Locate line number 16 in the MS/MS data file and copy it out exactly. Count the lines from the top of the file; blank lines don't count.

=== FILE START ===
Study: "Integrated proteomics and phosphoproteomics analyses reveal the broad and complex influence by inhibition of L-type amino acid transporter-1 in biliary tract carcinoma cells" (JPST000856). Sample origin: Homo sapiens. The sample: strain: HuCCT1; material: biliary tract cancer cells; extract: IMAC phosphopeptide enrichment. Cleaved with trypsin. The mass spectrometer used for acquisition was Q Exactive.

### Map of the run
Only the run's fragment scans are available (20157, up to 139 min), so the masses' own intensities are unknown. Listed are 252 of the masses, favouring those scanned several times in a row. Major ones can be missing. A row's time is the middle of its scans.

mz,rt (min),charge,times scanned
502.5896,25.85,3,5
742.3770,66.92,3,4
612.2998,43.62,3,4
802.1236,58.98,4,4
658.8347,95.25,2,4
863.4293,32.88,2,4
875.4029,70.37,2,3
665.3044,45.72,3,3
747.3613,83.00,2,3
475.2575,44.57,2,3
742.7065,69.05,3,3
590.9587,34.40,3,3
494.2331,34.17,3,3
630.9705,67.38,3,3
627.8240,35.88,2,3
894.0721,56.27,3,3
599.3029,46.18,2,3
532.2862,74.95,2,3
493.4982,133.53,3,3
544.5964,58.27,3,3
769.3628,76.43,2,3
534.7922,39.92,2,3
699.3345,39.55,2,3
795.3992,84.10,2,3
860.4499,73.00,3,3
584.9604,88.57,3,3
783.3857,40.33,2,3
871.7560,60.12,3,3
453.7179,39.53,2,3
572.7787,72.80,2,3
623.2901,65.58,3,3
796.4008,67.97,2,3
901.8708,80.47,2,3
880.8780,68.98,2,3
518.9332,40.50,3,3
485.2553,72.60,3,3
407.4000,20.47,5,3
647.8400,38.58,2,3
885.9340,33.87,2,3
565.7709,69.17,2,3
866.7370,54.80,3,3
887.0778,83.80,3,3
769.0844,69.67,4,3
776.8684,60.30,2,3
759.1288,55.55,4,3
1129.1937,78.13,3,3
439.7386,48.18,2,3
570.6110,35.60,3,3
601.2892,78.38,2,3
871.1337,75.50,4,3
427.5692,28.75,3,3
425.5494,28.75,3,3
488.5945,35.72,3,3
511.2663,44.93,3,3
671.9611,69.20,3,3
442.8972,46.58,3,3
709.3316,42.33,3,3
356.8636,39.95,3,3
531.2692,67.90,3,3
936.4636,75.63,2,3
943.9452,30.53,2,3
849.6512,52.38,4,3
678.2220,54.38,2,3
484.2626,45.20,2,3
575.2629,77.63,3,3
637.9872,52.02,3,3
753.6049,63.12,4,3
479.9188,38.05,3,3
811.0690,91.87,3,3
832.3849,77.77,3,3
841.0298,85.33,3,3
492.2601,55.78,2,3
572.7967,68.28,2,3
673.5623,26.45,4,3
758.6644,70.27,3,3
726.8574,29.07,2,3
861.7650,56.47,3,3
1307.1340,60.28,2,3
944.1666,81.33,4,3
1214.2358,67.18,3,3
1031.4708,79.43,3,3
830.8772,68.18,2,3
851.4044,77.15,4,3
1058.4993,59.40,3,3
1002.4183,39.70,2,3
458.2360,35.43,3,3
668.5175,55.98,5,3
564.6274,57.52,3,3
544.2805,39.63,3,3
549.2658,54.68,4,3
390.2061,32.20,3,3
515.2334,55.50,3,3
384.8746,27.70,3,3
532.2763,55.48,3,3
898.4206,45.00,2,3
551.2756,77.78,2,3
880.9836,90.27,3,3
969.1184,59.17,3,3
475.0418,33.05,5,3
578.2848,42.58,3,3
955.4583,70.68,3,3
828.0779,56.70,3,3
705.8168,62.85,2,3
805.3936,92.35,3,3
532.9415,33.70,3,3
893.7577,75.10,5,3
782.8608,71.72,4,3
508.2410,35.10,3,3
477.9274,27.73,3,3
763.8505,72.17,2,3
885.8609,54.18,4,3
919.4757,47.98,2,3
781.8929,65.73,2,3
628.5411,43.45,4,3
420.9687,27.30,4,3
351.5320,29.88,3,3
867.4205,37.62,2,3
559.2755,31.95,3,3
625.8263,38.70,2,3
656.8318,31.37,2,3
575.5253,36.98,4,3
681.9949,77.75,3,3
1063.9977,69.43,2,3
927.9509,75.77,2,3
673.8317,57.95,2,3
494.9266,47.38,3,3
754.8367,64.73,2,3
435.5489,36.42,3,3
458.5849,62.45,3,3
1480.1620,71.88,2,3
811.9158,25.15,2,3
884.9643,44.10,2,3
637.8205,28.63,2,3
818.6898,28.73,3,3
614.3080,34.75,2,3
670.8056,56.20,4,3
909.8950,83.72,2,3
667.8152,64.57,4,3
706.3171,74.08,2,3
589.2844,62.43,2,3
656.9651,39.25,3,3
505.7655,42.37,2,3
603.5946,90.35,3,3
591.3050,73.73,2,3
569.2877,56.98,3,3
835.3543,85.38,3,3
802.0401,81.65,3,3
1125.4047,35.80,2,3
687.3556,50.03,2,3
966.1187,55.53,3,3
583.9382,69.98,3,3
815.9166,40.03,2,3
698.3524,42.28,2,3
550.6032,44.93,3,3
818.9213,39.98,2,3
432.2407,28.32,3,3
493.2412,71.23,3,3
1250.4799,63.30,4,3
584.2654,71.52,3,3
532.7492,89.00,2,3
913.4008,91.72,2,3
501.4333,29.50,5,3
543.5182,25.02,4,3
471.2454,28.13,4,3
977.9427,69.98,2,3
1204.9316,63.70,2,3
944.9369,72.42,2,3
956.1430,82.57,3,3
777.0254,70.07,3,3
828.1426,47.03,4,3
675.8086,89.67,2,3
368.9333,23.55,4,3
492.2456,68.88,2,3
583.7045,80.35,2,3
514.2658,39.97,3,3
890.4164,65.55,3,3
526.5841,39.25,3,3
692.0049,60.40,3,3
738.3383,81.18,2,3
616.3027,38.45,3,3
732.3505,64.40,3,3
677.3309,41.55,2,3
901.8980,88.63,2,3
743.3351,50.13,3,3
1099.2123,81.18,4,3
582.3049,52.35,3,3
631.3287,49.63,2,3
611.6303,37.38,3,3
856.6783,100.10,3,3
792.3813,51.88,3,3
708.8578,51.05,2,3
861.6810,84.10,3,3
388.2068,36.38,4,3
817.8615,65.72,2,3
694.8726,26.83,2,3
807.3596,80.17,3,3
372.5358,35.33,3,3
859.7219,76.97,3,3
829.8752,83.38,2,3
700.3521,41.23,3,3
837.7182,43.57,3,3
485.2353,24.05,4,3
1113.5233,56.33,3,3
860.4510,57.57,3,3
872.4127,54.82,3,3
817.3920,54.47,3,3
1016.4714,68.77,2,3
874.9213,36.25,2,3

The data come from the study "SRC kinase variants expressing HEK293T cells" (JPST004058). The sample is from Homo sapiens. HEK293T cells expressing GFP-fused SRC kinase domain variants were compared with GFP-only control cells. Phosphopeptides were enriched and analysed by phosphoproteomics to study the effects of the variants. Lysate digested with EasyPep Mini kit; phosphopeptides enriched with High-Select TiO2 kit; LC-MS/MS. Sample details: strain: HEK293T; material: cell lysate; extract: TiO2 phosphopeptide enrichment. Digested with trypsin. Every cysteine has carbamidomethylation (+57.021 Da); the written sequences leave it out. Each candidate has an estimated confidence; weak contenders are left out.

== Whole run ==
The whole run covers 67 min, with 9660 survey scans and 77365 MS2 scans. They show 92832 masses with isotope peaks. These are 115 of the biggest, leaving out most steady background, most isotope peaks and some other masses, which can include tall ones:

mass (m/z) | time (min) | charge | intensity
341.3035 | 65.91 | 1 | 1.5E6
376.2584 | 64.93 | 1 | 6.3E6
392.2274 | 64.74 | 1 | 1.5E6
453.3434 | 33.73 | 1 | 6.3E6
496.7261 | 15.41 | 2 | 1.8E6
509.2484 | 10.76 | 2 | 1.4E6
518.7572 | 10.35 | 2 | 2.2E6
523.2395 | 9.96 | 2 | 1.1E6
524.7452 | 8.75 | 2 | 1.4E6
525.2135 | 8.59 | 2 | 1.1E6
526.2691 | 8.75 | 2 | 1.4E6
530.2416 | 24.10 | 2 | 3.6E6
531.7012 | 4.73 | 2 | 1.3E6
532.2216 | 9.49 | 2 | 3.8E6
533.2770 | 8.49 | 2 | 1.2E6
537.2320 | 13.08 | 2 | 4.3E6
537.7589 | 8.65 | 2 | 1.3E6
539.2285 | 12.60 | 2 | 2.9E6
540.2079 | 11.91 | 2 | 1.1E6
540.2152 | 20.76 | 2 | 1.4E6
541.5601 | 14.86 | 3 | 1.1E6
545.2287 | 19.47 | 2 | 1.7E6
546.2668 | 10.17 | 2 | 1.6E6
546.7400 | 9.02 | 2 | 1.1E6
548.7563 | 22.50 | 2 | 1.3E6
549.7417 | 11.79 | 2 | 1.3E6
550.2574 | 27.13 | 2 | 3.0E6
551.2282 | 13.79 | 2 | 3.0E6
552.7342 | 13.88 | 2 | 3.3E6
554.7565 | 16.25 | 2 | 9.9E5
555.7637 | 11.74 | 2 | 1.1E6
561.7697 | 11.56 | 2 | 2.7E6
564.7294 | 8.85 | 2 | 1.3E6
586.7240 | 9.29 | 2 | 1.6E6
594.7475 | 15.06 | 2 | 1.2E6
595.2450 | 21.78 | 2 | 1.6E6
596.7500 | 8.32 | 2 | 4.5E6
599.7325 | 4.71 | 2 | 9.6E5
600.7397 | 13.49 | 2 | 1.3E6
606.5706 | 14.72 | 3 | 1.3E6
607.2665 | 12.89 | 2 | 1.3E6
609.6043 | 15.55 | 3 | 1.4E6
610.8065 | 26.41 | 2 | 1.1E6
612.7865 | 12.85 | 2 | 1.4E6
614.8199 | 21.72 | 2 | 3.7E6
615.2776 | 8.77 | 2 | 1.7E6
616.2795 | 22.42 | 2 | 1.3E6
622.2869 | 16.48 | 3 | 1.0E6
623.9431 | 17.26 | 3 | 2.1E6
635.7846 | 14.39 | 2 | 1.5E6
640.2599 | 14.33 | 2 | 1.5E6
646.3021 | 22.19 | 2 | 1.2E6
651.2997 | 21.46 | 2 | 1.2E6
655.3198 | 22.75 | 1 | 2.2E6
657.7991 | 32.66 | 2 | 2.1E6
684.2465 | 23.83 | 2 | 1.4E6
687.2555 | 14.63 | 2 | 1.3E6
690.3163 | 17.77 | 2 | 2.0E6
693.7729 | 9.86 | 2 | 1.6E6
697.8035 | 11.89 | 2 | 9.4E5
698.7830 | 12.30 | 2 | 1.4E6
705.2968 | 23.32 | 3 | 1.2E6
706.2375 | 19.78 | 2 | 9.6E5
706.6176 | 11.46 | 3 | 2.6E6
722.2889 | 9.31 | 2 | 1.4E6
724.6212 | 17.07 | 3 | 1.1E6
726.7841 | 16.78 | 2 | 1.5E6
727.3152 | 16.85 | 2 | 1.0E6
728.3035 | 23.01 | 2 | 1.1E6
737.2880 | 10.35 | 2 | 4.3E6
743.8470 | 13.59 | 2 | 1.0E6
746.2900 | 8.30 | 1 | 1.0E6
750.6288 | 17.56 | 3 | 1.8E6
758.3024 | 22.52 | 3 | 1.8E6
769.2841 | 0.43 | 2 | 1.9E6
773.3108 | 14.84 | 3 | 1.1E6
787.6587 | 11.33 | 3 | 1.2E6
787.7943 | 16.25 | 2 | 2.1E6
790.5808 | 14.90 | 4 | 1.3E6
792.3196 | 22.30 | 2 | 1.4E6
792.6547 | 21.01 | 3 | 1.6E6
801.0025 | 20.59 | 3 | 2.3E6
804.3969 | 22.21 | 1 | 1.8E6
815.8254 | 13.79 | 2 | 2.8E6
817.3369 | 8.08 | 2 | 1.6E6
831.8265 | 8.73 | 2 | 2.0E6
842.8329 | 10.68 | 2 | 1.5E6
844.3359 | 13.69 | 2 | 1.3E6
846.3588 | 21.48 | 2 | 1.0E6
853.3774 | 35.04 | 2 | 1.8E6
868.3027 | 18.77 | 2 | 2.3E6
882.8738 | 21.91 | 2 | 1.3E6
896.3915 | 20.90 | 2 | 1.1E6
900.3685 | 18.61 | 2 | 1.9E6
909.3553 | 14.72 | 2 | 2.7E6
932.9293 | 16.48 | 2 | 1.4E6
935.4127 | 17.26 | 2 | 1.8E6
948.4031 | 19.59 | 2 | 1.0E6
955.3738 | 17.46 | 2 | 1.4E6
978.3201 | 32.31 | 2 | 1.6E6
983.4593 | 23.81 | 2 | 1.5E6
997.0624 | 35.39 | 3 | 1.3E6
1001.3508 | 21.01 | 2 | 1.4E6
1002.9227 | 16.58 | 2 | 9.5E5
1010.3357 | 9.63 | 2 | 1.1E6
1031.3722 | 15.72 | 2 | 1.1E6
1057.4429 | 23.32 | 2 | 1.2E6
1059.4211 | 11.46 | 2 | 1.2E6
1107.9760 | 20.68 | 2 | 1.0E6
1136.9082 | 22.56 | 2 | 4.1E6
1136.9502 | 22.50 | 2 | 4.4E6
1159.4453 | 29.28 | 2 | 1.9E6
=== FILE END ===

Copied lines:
590.9587,34.40,3,3